As Greece teetered on the brink of bankruptcy last week, the protagonists of our public life appeared oblivious to the danger, sticking to the risky behavior that became the norm over the past few decades. Extreme confrontation has become automatic: Now that things are very dangerous and we need to make a great effort to achieve consensus and show flexibility, we remain trapped in the rituals of absolute conflict. It is no coincidence that ?The Iliad,? the mold from that which we now call Hellenism was shaped, focuses on the personal quarrel between Agamemnon and Achilles which jeopardizes their 10-year expedition against Troy. Our politicians in Parliament, the masked stone-throwers and the heavily armored riot police repeatedly relive this ritual, each seeing himself as a hero.
The danger of this obsession is great: We don?t see the essence of problems (and so we cannot solve them), we don?t cooperate with each other, we lose any moral high ground that we may have and we flirt endlessly with catastrophe. When the causes of conflict are trivial, the damage may be limited. When our future is at stake, blind submission to this tradition could be fatal. Yet we persist with our mistakes.
Our society doesn?t trust our politicians, nor our institutions. At the same time, it shows great tolerance for extremist behavior — whether this involves unions demanding greater benefits, the predations of anti-establishment raiders, or security forces mistreating citizens and migrants. Countless foreign invasions, dictatorships and liberation wars have bred into the Greeks the need for self-sufficiency (even as they demand as much as possible from a state that they are part of but which they distrust) as well as a romanticized devotion to militant causes, even if these are self-destructive. Until now, we didn?t care if some group gained benefits at the cost of society as a whole. Now, some are losing benefits while others are deprived of hope. All are enraged, ready for war.
Maybe Greeks are just aggressive and, by nature, incapable of avoiding division. Last century alone, the National Division (of 1914-17) and the 1946-49 civil war cost the nation dearly. We would win our wars and waste the peace. Today, after 37 years of unprecedented prosperity, our two-party political system did not manage to build on this stability. Instead, it cultivated division. When the two major parties alternate in power with such ease, each taking on the other?s role in government or in opposition, they undermine ideologies and institutions. Politics remains a personal business, incapable of getting past the weaknesses of its protagonists. Whichever party is in power undertakes reforms that it does not believe in, while the main opposition party (which may have proposed these very changes while in office) fights them mercilessly.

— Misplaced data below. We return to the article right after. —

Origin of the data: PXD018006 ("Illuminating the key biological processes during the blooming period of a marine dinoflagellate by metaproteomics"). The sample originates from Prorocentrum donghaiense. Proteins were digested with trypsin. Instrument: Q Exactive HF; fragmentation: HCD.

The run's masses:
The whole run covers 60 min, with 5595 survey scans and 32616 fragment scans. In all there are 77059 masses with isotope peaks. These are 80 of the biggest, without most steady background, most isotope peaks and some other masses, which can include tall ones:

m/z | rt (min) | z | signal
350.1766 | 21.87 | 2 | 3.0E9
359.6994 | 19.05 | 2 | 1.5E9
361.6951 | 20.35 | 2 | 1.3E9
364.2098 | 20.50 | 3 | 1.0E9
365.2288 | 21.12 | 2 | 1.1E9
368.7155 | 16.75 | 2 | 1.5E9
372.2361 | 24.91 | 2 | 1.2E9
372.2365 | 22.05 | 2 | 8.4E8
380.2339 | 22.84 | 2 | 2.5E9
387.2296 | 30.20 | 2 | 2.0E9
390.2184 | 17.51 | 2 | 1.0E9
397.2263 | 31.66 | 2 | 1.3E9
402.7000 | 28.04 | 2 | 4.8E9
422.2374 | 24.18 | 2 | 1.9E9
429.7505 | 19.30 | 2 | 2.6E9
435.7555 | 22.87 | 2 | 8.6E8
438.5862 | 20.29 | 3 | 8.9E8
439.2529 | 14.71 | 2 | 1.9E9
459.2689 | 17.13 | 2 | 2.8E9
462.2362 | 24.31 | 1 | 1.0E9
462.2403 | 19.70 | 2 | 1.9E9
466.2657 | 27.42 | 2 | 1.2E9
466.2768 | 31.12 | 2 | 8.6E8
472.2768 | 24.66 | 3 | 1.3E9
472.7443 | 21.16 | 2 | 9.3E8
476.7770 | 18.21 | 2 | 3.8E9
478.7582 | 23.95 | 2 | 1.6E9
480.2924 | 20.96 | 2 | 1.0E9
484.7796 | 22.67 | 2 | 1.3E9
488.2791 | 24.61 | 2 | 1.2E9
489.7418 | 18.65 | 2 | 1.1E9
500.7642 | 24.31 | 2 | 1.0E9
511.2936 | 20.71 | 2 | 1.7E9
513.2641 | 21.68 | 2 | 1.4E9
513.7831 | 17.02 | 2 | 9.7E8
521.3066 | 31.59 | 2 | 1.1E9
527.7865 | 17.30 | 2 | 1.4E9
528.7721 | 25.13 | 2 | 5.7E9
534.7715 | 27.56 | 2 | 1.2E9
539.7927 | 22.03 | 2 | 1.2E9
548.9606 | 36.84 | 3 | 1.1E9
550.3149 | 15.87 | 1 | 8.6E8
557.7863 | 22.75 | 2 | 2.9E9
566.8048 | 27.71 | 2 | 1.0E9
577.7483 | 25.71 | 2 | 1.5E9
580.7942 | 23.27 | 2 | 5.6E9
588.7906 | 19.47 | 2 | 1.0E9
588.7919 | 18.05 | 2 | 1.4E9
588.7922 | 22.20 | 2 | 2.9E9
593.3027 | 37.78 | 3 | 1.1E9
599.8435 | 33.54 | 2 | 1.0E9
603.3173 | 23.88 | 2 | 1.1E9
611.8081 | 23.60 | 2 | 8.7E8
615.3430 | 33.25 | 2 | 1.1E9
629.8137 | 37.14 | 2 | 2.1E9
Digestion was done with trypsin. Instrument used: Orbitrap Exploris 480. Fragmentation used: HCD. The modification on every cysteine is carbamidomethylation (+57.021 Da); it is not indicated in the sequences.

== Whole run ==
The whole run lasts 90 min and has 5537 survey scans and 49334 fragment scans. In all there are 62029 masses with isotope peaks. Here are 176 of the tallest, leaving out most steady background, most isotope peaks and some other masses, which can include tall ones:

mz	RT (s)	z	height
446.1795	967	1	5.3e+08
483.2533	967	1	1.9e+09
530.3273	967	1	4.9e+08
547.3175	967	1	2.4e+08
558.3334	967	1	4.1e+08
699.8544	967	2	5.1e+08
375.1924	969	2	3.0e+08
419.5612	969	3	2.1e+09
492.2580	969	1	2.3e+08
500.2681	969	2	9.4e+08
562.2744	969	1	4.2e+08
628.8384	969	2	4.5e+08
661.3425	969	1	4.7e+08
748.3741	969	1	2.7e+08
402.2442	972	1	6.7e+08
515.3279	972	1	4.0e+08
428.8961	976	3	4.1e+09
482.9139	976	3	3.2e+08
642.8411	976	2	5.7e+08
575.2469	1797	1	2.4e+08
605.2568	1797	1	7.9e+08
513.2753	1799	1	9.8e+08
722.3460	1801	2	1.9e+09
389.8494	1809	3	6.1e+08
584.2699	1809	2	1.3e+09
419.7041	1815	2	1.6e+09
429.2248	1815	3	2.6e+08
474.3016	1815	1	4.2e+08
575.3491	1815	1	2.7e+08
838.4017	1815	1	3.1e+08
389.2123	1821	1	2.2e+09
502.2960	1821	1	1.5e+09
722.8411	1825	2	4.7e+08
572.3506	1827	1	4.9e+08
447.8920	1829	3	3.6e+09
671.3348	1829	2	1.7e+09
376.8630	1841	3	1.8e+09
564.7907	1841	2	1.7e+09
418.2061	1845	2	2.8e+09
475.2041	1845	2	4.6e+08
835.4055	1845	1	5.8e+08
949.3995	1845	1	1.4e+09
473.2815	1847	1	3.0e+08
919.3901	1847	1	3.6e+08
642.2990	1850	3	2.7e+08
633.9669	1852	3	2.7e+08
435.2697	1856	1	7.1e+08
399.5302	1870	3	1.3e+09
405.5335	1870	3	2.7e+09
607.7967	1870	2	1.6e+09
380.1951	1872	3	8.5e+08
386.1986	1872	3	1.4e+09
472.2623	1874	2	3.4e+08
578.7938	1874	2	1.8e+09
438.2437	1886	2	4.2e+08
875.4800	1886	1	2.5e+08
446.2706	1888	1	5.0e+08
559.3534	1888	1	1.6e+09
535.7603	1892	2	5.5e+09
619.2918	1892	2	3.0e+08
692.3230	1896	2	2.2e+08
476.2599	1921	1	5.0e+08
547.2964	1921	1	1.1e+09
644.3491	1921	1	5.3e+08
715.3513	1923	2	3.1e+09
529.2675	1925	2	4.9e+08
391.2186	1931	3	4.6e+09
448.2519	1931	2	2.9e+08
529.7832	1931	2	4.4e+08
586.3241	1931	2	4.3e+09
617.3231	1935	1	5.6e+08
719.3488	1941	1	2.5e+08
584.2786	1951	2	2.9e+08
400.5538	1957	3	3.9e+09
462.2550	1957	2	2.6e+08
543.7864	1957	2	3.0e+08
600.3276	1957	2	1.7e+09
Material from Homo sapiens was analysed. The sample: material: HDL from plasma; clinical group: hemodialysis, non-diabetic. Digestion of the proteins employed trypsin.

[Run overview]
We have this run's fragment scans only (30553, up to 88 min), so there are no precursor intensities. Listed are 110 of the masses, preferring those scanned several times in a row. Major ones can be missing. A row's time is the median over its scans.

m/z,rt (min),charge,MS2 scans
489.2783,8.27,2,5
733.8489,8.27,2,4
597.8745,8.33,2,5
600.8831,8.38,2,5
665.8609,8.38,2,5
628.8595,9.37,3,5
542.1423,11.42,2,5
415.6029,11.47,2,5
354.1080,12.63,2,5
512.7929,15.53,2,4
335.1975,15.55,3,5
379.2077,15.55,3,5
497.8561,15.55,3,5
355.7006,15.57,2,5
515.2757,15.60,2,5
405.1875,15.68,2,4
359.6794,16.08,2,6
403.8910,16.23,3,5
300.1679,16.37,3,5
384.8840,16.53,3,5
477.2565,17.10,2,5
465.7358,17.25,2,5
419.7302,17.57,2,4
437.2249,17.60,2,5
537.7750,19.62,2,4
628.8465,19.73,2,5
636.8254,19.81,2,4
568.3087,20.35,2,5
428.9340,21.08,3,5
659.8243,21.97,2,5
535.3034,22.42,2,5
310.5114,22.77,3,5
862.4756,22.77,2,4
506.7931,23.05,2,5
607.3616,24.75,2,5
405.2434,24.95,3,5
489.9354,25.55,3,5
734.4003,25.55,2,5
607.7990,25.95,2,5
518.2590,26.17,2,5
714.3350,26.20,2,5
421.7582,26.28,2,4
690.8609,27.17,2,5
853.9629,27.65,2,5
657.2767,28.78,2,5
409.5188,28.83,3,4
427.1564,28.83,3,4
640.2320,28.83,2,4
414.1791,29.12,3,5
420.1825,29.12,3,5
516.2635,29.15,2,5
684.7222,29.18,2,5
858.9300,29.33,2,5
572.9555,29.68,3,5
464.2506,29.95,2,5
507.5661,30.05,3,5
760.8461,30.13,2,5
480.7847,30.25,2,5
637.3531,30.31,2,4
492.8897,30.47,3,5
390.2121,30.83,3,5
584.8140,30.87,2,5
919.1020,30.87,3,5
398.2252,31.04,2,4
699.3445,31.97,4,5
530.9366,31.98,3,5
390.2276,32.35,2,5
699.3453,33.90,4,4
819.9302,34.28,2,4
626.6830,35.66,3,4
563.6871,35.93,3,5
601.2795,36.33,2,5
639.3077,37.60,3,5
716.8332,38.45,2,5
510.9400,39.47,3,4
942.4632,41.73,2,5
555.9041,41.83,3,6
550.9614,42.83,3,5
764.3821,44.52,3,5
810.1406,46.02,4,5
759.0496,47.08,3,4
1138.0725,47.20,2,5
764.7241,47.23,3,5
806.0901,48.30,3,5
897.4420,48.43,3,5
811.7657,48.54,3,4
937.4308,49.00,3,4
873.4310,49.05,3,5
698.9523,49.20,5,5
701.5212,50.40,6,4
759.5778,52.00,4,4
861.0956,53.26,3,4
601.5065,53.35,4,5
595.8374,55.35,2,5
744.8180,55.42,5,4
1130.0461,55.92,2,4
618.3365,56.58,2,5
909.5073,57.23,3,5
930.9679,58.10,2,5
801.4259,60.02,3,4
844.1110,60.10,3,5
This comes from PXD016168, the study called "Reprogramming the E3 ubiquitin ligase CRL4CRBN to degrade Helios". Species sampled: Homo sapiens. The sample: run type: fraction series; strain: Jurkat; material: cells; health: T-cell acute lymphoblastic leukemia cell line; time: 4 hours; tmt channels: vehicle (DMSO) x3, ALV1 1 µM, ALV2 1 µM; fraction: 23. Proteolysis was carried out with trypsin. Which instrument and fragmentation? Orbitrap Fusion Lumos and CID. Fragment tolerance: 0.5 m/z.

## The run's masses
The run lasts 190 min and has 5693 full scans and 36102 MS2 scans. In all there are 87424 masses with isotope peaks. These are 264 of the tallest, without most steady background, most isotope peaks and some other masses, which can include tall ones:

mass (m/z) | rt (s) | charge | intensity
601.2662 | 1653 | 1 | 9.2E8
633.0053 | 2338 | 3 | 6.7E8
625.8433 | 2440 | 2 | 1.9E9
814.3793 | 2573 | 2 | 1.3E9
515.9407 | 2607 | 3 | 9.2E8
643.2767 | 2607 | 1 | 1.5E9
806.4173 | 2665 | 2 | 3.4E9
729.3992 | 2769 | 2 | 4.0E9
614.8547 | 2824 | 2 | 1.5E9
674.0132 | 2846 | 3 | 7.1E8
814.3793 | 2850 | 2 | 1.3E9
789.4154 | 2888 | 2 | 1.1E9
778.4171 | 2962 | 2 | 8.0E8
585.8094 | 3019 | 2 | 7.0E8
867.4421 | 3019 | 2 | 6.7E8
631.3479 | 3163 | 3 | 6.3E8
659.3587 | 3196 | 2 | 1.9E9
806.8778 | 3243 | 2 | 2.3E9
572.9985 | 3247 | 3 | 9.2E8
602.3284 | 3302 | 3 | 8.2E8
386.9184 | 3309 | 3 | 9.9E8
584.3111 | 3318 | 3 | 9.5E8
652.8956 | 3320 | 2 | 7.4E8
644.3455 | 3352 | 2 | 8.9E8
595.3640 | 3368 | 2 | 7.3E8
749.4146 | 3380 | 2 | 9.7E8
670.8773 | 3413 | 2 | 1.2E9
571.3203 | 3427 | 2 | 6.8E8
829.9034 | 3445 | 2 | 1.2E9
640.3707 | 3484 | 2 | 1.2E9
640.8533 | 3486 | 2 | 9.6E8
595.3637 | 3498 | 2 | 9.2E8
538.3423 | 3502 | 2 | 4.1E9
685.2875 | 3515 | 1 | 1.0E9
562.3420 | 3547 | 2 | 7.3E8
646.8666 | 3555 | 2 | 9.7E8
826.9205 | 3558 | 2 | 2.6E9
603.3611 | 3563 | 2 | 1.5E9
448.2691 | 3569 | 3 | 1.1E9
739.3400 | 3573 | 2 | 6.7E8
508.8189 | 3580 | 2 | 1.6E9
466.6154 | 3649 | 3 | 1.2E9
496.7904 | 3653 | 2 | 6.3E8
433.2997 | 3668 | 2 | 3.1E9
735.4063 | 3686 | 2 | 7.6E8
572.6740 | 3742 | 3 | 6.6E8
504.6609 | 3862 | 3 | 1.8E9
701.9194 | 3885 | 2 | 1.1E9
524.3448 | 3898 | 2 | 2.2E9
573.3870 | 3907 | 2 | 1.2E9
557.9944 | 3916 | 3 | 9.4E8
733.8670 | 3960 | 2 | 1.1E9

The smaller, leftist parties are usually out of government (with the controversial exception of 1989-90, when multiparty coalitions ran Greece briefly) and have perfected the role of smugly criticizing whoever is in power. The result is a political culture in which compromise equals treason and dialogue is impossible. When each side owns the truth and defends the only right cause (its own), it undermines the concept of responsibility and conscientiousness at the personal and collective level. It keeps people wary of institutions, reinforcing the belief that citizens are unprotected unless they find someone to protect them or take things into their own hands.
Today, we are at war for our collective survival. What is at stake is not personal, whether we be party leaders or among the ?indignant? thousands that gather at Syntagma Square every night. The main issues are how we will make our economy viable without losing democratic values, and how we will negotiate (politicians and citizens, either together or in conflict with each other) with our partners in Europe to find solutions that will give hope to all the societies which today stand on the brink of bankruptcy.
In these battles, it is useful to have the grasping egotism of Agamemnon and the mad pride of Achilles; but, in the end, it is better to heed the poet-warrior Archilochus? advice — do whatever must be done to survive today, so that you can fight again tomorrow.